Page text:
Outside assessments are uniformly negative.  David Kramer, president of the group Freedom House, declared in June:  “the human rights situation has worsened compared to what it was at any point under Hosni Mubarak.”   His organization reported that Egypt had gone from “Partly Free” to “Not Free” after the coup, with significant deterioration across the board. 

In a separate study Freedom House rated Egypt’s media “not free.”  An organizer for press freedom told our delegation that ten journalists had been killed.  Scores had been shot and injured, more than 100 had been assaulted, and scores more had been arrested.  Another reporter said simply:  “Journalism has become a crime.”

Yet repression is unlikely to deliver stability.  Terrorism may be seen by more than jihadists as the only way to challenge a regime which bars peaceful dissent.  Mubarak’s jails helped turn Brotherhood member Ayman al-Zawahiri into al-Qaeda’s leader. 

There isn’t much the U.S. can do to change Cairo.  But the Obama administration could stop intervening constantly and maladroitly.  In fact, Washington’s influence is extremely limited.

As I wrote in Forbes online:  “The U.S. should work with Cairo on issues of shared interest but otherwise maintain substantial distance.  In particular, the administration should stop using foreign aid to bribe Egypt’s generals.  They don’t have to be paid to keep the peace and shouldn’t be paid for anything else.”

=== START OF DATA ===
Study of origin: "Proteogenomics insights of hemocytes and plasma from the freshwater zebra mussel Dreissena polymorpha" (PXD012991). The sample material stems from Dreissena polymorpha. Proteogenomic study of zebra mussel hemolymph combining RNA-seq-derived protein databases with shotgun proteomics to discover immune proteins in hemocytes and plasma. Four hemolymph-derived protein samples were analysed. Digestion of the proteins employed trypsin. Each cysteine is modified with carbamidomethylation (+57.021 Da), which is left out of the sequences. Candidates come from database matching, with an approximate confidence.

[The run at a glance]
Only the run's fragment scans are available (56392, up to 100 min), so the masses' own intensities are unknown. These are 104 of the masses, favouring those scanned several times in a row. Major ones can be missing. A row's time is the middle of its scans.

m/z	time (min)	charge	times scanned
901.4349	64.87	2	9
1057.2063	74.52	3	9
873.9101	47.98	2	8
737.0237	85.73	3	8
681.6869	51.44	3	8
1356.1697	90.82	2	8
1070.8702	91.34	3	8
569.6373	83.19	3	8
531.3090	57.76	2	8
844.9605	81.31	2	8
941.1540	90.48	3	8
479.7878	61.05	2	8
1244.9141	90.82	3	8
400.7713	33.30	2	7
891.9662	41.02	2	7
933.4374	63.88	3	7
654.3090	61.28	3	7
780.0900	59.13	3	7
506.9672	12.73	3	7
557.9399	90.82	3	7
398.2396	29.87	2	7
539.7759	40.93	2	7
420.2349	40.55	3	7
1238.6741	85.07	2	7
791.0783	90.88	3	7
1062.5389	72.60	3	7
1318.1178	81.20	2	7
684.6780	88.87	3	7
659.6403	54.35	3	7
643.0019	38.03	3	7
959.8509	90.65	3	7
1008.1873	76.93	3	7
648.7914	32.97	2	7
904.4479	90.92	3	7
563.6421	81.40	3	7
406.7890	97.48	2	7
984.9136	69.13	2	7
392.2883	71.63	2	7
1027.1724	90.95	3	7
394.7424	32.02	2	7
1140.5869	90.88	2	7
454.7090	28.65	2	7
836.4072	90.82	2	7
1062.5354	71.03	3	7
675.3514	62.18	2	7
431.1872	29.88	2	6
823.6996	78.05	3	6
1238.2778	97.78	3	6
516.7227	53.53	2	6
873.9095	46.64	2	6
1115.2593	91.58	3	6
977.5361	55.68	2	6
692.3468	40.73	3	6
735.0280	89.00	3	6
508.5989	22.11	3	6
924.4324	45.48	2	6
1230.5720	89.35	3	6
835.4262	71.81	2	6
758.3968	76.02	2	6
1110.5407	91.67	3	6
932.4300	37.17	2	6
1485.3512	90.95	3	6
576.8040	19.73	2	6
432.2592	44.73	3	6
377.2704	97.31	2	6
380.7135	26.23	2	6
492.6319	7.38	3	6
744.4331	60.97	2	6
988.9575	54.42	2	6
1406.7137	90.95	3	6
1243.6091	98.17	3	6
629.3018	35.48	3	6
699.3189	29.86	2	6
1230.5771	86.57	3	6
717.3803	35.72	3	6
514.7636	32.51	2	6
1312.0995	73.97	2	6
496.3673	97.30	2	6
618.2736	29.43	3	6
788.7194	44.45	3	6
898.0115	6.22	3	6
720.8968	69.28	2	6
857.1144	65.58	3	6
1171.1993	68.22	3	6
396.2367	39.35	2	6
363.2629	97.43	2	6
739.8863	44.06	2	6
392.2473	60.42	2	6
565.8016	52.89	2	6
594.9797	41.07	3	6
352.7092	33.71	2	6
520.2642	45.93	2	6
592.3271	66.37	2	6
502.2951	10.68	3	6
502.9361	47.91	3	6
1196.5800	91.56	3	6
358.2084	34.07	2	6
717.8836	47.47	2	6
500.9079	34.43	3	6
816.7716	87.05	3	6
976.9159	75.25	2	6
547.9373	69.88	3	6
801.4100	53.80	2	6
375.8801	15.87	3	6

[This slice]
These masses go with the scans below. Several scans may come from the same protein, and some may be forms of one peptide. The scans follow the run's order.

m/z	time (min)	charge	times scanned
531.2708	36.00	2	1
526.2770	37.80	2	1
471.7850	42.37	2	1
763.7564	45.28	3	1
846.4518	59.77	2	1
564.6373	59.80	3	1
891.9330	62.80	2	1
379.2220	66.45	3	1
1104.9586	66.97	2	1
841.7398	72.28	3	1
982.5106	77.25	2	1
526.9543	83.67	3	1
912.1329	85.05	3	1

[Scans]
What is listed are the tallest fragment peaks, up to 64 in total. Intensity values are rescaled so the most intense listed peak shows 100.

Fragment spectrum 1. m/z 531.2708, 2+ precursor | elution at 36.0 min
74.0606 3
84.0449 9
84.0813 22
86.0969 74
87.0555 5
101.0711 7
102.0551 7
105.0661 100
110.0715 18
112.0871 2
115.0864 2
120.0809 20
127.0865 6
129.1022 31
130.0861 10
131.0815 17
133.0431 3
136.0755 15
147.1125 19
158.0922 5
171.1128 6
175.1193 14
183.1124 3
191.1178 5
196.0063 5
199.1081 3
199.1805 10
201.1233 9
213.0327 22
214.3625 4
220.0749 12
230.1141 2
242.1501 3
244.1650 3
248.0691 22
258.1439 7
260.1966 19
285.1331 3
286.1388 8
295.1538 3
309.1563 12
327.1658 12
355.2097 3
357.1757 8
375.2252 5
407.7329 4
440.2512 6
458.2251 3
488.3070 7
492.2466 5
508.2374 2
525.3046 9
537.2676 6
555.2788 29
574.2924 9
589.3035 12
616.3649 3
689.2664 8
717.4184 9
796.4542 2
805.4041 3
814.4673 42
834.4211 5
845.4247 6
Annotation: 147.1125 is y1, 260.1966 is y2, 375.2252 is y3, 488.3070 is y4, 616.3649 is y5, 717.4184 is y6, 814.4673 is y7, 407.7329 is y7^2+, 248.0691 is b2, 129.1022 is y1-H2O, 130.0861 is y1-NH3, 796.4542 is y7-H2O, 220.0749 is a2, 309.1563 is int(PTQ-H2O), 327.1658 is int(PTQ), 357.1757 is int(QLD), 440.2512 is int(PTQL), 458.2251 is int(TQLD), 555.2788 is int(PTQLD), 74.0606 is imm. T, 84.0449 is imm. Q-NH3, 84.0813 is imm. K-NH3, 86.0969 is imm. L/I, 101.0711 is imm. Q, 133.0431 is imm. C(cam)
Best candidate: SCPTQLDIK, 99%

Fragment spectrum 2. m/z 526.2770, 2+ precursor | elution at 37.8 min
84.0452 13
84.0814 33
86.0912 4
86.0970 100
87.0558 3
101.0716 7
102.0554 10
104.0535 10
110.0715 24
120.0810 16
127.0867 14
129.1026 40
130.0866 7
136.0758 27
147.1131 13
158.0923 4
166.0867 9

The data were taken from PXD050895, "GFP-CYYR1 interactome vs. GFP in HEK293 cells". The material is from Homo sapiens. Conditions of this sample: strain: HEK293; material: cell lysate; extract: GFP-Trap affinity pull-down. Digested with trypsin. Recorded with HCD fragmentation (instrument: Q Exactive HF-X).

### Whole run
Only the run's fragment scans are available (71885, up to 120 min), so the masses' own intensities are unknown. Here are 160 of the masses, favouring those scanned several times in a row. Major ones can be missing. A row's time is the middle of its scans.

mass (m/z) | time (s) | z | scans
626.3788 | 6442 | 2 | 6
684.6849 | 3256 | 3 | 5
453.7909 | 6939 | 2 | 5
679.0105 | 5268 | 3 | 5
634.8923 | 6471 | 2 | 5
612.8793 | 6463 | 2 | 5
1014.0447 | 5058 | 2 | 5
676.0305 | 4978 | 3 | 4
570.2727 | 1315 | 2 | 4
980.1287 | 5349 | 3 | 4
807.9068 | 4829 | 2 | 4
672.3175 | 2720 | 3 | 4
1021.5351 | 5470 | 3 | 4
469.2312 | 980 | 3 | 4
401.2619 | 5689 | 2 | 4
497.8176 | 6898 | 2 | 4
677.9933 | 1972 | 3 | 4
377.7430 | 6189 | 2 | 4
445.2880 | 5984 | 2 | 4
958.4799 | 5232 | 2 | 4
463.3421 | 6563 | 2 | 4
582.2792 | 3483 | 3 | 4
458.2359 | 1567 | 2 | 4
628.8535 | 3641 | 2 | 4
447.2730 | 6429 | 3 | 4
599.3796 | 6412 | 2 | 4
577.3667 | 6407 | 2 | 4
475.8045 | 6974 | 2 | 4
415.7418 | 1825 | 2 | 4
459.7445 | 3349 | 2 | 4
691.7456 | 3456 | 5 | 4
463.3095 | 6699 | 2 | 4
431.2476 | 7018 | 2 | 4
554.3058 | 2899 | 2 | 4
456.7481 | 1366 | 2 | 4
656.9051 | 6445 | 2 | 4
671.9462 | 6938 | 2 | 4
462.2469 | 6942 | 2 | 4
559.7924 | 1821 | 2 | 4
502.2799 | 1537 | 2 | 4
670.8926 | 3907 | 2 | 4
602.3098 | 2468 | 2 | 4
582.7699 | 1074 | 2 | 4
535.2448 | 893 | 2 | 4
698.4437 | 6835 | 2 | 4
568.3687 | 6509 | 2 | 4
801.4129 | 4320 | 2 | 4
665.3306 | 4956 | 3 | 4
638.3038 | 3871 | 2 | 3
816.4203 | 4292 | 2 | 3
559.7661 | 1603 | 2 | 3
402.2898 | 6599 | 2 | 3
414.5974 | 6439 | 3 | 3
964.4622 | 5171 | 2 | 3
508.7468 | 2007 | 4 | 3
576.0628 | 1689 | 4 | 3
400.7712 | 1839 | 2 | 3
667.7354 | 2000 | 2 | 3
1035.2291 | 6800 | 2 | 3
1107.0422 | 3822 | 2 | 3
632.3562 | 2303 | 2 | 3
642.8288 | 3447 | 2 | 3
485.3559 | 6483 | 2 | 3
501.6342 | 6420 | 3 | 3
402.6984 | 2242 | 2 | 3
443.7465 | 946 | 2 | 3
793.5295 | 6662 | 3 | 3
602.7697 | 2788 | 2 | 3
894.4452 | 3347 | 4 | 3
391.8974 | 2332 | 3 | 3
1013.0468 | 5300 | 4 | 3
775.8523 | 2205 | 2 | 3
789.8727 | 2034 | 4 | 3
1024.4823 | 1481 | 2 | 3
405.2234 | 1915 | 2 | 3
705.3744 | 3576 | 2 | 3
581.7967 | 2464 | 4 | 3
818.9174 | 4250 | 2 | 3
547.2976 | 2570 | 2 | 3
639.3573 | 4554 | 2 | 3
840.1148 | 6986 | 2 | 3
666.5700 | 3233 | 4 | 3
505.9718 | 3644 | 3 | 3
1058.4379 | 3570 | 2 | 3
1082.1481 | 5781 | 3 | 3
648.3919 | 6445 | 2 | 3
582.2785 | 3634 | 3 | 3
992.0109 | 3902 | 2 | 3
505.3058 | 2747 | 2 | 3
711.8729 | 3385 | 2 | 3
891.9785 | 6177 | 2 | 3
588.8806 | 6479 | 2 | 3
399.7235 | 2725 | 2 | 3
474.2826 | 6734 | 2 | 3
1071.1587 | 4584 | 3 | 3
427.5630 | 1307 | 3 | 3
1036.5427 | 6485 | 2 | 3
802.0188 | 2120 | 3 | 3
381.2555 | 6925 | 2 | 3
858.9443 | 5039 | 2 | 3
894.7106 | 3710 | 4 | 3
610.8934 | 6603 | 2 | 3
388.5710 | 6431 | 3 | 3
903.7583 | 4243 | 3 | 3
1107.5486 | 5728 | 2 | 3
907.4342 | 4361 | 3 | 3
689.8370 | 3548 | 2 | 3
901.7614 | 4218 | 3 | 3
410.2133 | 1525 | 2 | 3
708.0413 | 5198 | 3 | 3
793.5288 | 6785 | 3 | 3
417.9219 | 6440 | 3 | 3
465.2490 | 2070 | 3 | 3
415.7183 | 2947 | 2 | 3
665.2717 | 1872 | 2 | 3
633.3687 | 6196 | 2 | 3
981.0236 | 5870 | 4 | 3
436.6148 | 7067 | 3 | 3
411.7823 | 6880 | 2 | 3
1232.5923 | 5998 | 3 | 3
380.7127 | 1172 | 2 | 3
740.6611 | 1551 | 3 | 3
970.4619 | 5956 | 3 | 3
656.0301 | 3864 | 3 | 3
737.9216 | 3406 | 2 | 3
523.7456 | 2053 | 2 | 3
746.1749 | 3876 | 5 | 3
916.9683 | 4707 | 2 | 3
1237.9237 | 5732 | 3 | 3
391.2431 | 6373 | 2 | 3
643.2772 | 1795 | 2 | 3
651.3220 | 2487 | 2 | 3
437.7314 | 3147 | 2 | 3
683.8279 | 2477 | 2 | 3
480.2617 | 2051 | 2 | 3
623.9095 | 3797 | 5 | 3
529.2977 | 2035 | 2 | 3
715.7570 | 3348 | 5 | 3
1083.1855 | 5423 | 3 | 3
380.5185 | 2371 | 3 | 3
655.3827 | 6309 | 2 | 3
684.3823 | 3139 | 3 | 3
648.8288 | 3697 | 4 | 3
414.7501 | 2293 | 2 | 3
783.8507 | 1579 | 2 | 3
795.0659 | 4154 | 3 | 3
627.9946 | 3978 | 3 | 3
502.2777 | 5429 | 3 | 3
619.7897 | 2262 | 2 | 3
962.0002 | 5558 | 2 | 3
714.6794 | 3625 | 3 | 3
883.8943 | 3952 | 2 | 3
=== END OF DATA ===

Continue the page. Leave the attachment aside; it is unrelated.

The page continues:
Egypt appears likely to end up without liberty or stability.  Instead of pretending to be in control, Washington should step back from a crisis which it cannot resolve.

They’re Not Making Jeff Smiths Like They Used To

Movie poster

For generations of Americans, “Jefferson Smith” was the archetype of the honest, hard-working man of the people who gets into politics to serve the public interest and stands up to powerful interests. Mr. Smith Goes to Washington is the quintessential movie about a corrupt system that can be toppled by a single man of integrity. So maybe it’s no surprise that there seem to be a lot of Jeff Smiths getting into politics. What better name to inspire confidence?

Unfortunately, Sen. Jeff Smith of some unnamed Western state would be mighty embarrassed by some of the Jeff Smiths who have come along in his wake.

Today in Washington, D.C., former city council candidate Jeff Smith was sentenced to 60 days in jail for accepting illegal campaign funds and making false reports to the city’s campaign finance office. Like D.C. mayor Vincent Gray, Smith was essentially accused of benefiting from an illegal shadow campaign run by a major donor who makes his money from city contracts.

Today’s Jeff Smith story reminded me of one from a few years ago. As Jason Zengerle reported in the New Republic, Missouri state senator Jeff Smith “was the brightest young star in the Missouri Democratic Party. Thanks to an award-winning documentary about him, he was also a national political figure—a crusading reformer whose combination of charisma, idealism, and intelligence prompted comparisons to Howard Dean, Paul Wellstone, and even Barack Obama. Although he was only in his first term, no one (least of all of Smith himself) doubted he was destined for greatness.”